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2016-17 Rink Wrap: Brian MacLellan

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Now that we've covered the players and the coach, it's time to wrap things up with the guy at the top, Brian MacLellan

2016 NHL Awards Nominees Photo by Bruce Bennett/Getty Images

Since a general manager's season is hard to quantify beyond a team's regular season numbers and projections about prospects and draft choices, we figured we'd have a roundtable discussion on what MacLellan did well and what he may not have done so well. Feel free to weigh in on any of these points in the comments.

Q1: What would you say was Brian MacLellan's best move in 2016-17? What did you think was the biggest misstep, if any?

Tommy: While the move may not have panned out as well everyone initially thought, I thought acquiring Kevin Shattenkirk was the best move MacLellan made. That was the first time I can remember in the Ovechkin era of Capitals hockey that the Capitals went out and got the bonafide best player available at the deadline, and it really didn’t cost as much as one would think. In turn, the Capitals also got Pheonix Copley back, and he may very well be the backup goaltender next season. I honestly don’t think MacLellan made any missteps at all.

Adam: I loved the Shattenkirk deal when the Capitals made it. He may not have panned out as well as hoped but it was nice to see the Capitals be the team to finally land the big fish at the trade deadline. If he’d had some more time in Washington, or had been given some more looks with different defense partners, perhaps Shattenkirk would’ve had a better impact on the team.

I don’t think trading for Lars Eller was a misstep but I’m still unsure whether he really fit the mold of the “scoring center” the Capitals were purportedly looking for. The only true mistake that MacLellan has made this year was in neither re-signing nor firing Barry Trotz. I’m not a fan of leaving a guy in limbo and ,given that the Capitals didn’t allow Todd Reirden to interview for head coaching jobs this summer, an early coaching change is a distinct possibility. What would a losing streak in October/November tell MacLellan about Barry Trotz that he doesn’t already know?

Peerless: Trading for Kevin Shattenkirk. He did not give up sure-fire prospects, the first-round pick comes late in what seems to be a weak draft, and the second rounder is two years from now. The bigger plus is that it sent an unmistakable message that the front office took the Caps’ chances for a Cup as seriously as possible and were willing to do what needed to be done from a personnel management standpoint to reach that goal. I can’t think of any misstep he made as this or that event was happening. Even looking backward, it’s hard to see just where any of his actions rise to the level of “misstep.” What is lurking, though, is what Adam alluded to, and that is how the coaching situation is handled in 2017-18.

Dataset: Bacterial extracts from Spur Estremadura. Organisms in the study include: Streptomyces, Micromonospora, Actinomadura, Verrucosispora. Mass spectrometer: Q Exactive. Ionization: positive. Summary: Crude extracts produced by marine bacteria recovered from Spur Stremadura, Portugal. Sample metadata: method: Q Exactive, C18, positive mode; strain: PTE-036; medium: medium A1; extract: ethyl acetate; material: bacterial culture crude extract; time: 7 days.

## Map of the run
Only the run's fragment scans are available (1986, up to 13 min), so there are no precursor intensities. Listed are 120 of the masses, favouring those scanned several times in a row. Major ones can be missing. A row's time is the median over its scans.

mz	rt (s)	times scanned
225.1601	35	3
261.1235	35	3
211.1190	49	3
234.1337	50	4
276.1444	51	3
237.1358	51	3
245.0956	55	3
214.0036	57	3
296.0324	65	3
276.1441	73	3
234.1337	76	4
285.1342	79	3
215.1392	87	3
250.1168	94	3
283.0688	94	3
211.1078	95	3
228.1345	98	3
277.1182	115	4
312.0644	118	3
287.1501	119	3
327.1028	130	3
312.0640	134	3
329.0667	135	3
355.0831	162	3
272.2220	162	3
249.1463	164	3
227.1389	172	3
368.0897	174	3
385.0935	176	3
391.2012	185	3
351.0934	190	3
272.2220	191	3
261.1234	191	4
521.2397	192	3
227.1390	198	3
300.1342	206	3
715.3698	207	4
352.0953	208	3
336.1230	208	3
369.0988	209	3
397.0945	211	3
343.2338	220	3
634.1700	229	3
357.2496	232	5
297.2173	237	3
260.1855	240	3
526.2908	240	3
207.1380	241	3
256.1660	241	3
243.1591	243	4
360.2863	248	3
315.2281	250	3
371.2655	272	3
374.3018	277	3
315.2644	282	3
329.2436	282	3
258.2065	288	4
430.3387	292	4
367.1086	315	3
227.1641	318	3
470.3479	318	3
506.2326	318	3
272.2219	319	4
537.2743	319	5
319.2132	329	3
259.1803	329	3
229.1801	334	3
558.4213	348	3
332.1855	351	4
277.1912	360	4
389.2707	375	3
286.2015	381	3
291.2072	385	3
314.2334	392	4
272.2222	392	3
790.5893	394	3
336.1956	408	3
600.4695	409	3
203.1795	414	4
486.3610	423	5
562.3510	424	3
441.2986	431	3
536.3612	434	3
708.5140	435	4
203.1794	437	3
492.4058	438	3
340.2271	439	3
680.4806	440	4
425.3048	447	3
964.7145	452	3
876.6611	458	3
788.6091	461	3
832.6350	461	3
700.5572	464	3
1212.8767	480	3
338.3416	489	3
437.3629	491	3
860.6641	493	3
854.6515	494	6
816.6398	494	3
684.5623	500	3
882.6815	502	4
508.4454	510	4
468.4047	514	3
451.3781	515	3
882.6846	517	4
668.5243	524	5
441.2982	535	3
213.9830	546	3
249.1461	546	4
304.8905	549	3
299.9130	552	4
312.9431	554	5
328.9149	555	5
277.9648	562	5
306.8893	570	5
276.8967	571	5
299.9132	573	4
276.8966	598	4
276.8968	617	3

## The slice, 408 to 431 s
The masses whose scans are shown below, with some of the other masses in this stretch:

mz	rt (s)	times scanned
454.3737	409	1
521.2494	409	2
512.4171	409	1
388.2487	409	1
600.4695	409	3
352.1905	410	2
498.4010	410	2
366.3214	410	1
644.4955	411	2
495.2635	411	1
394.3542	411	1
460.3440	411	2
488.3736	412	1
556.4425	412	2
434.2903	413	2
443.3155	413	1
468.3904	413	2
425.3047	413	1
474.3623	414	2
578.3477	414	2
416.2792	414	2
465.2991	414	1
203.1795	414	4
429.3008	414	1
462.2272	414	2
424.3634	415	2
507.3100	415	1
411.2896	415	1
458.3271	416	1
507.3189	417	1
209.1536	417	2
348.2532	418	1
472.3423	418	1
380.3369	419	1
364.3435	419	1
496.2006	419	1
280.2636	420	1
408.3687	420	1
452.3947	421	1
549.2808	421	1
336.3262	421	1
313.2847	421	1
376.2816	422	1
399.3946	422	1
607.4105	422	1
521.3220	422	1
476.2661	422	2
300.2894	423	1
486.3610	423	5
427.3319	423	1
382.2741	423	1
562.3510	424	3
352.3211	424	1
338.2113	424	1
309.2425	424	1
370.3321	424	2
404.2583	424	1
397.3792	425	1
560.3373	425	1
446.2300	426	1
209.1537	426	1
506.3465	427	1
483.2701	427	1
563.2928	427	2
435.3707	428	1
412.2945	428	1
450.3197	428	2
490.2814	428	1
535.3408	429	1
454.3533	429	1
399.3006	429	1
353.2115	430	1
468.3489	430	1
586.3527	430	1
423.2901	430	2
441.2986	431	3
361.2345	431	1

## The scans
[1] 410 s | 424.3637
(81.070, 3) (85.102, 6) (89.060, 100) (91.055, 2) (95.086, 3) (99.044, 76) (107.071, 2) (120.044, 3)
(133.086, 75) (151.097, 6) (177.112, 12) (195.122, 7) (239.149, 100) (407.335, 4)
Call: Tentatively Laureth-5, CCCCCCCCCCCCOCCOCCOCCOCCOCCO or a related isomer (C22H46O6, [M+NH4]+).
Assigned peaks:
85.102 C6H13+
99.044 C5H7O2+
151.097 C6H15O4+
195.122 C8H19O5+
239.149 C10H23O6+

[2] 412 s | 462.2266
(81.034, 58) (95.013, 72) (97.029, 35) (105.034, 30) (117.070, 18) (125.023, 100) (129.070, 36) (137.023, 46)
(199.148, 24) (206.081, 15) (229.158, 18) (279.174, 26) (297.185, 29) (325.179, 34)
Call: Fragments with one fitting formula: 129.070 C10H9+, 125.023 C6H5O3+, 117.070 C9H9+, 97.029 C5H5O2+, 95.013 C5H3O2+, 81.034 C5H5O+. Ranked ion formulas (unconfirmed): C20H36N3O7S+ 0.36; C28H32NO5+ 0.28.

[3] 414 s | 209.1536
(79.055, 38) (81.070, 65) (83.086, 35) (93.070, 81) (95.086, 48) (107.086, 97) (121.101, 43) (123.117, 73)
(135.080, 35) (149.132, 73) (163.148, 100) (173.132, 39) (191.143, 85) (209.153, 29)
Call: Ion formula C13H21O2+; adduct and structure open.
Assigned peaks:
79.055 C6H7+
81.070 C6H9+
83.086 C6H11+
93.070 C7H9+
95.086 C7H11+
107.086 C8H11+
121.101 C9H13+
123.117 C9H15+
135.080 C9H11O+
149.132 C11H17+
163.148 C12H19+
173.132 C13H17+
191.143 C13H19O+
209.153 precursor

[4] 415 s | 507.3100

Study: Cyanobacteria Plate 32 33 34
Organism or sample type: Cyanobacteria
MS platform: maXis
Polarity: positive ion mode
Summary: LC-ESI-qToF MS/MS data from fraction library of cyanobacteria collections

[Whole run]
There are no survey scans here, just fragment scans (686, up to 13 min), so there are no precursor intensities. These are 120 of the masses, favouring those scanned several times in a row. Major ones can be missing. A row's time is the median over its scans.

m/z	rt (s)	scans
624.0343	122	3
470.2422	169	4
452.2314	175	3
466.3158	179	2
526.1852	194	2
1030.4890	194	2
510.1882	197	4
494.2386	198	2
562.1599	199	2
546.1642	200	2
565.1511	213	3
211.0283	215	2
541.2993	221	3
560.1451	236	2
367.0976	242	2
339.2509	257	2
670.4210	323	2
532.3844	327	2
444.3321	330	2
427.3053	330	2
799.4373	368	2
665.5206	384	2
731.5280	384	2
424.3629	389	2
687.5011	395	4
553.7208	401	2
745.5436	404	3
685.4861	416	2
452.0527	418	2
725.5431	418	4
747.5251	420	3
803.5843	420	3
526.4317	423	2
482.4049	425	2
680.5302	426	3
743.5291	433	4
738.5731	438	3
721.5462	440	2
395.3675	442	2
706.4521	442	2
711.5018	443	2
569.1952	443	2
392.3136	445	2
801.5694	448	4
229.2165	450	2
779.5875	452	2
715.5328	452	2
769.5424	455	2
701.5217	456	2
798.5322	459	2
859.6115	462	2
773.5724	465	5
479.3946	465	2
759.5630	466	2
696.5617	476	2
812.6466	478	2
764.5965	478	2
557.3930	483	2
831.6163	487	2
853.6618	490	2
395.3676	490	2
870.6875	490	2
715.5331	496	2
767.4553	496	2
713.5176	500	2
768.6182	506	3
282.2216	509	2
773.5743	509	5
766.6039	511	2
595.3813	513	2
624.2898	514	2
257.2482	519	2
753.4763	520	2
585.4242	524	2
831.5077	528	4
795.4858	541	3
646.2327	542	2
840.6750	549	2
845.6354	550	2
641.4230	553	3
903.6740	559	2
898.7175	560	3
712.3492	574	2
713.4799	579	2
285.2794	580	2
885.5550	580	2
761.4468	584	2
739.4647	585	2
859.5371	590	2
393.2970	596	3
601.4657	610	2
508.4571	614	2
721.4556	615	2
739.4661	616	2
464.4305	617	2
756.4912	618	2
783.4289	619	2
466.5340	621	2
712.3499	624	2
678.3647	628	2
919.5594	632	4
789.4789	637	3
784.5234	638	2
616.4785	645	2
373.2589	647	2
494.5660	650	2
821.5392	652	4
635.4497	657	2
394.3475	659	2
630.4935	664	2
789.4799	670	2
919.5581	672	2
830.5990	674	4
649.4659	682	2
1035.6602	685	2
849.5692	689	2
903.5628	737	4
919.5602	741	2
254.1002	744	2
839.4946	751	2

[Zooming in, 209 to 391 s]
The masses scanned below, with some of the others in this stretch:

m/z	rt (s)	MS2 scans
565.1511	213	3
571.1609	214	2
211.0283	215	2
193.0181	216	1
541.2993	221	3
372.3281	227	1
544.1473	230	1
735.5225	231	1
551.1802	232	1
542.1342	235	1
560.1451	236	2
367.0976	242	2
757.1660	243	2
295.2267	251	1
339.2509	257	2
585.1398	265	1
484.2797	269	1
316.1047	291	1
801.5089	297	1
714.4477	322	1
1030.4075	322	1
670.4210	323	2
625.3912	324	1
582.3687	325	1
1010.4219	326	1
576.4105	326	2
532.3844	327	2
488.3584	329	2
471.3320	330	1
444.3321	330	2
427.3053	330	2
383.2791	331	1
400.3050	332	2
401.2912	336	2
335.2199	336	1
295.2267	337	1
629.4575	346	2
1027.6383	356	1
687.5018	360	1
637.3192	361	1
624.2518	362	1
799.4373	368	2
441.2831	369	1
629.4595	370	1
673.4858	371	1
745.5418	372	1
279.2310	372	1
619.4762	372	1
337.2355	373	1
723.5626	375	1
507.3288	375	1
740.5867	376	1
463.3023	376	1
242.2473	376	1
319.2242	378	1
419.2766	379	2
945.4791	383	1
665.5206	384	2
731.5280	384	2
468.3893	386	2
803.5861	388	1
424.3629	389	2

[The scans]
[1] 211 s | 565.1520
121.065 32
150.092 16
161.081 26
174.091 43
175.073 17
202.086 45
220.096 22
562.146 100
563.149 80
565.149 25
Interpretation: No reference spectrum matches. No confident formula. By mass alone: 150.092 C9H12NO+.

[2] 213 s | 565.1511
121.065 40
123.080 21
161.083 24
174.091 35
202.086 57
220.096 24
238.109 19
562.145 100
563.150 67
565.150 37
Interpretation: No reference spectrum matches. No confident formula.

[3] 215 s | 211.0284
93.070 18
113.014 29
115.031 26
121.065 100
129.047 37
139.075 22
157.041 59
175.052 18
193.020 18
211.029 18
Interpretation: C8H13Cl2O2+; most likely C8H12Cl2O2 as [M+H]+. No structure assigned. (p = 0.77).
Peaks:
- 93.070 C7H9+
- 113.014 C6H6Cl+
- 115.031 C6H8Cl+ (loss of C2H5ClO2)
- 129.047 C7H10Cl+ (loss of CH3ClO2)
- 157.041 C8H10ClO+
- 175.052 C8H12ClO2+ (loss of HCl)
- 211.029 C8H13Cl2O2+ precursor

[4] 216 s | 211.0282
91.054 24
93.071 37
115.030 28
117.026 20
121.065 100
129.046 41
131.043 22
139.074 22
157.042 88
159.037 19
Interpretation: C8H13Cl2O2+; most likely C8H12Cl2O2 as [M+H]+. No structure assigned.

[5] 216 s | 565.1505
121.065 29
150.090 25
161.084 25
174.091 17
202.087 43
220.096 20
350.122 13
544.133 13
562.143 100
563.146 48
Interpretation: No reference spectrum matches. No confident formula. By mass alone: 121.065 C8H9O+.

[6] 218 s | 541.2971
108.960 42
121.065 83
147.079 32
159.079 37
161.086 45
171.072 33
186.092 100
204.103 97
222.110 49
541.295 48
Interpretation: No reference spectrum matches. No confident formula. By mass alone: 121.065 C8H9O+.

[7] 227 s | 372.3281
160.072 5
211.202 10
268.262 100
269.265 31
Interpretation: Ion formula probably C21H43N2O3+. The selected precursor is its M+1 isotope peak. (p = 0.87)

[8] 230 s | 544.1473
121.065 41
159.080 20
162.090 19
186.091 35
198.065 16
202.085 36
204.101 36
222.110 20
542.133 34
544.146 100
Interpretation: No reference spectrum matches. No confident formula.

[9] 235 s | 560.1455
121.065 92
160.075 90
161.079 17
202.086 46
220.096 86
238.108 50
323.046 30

J.P.: I’ll echo what everyone’s saying about Shattenkirk - it was the right move to make at the time, and I’d hope Mac would make the same or similar move again if given the chance, regardless of how it turned out (which, of course, is a dicey way to evaluate trades). That said, I’d have thought a bit more about the impact of the move before making it, specifically how the coach intended to use the new asset (I’m having Martin Erat flashbacks now) and what the repercussions that would have through the lineup - adding Shattenkirk to the roster was great, but when it pushes Nate Schmidt out of the lineup, the add was somewhat mitigated. Still a no-brainer trade, though.

As for bad moves, I’m not sure it counts as a “2016-17” move, but losing Nate Schmidt hurts. A lot. And it’s hard not to imagine that it was avoidable at what would have been a reasonable cost, given this team’s window and its situation on the blueline (which is to say that it would have been worth it, in my mind, to give up a pretty nice future to keep Schmidt for the present). The way I see it, Mac painted himself into a corner and as soon as he submitted his protected list, it was checkmate for George McPhee - he could demand what he wanted for Schmidt and, if Mac balked (which he apparently did), either take Schmidt (to spite Mac and/or because that was a legitimate preference) or Philipp Grubauer to ice a better team (he's inarguably better than Calvin Pickard and J.-F. Berube, and most likely Marc-Andre Fleury, though there are obviously other considerations there that make that move make sense). And here we are. Mac thought GMGM would take Grubi. He gambled and lost. That's really the bottom line. And I don't think we've seen him gamble and lose like this yet (Shattenkirk notwithstanding). But we have very imperfect information on the specifics surrounding losing Schmidt and haven’t yet seen Mac’s “Plan B,” so I’ll reserve full judgment on this one for somewhere down the road.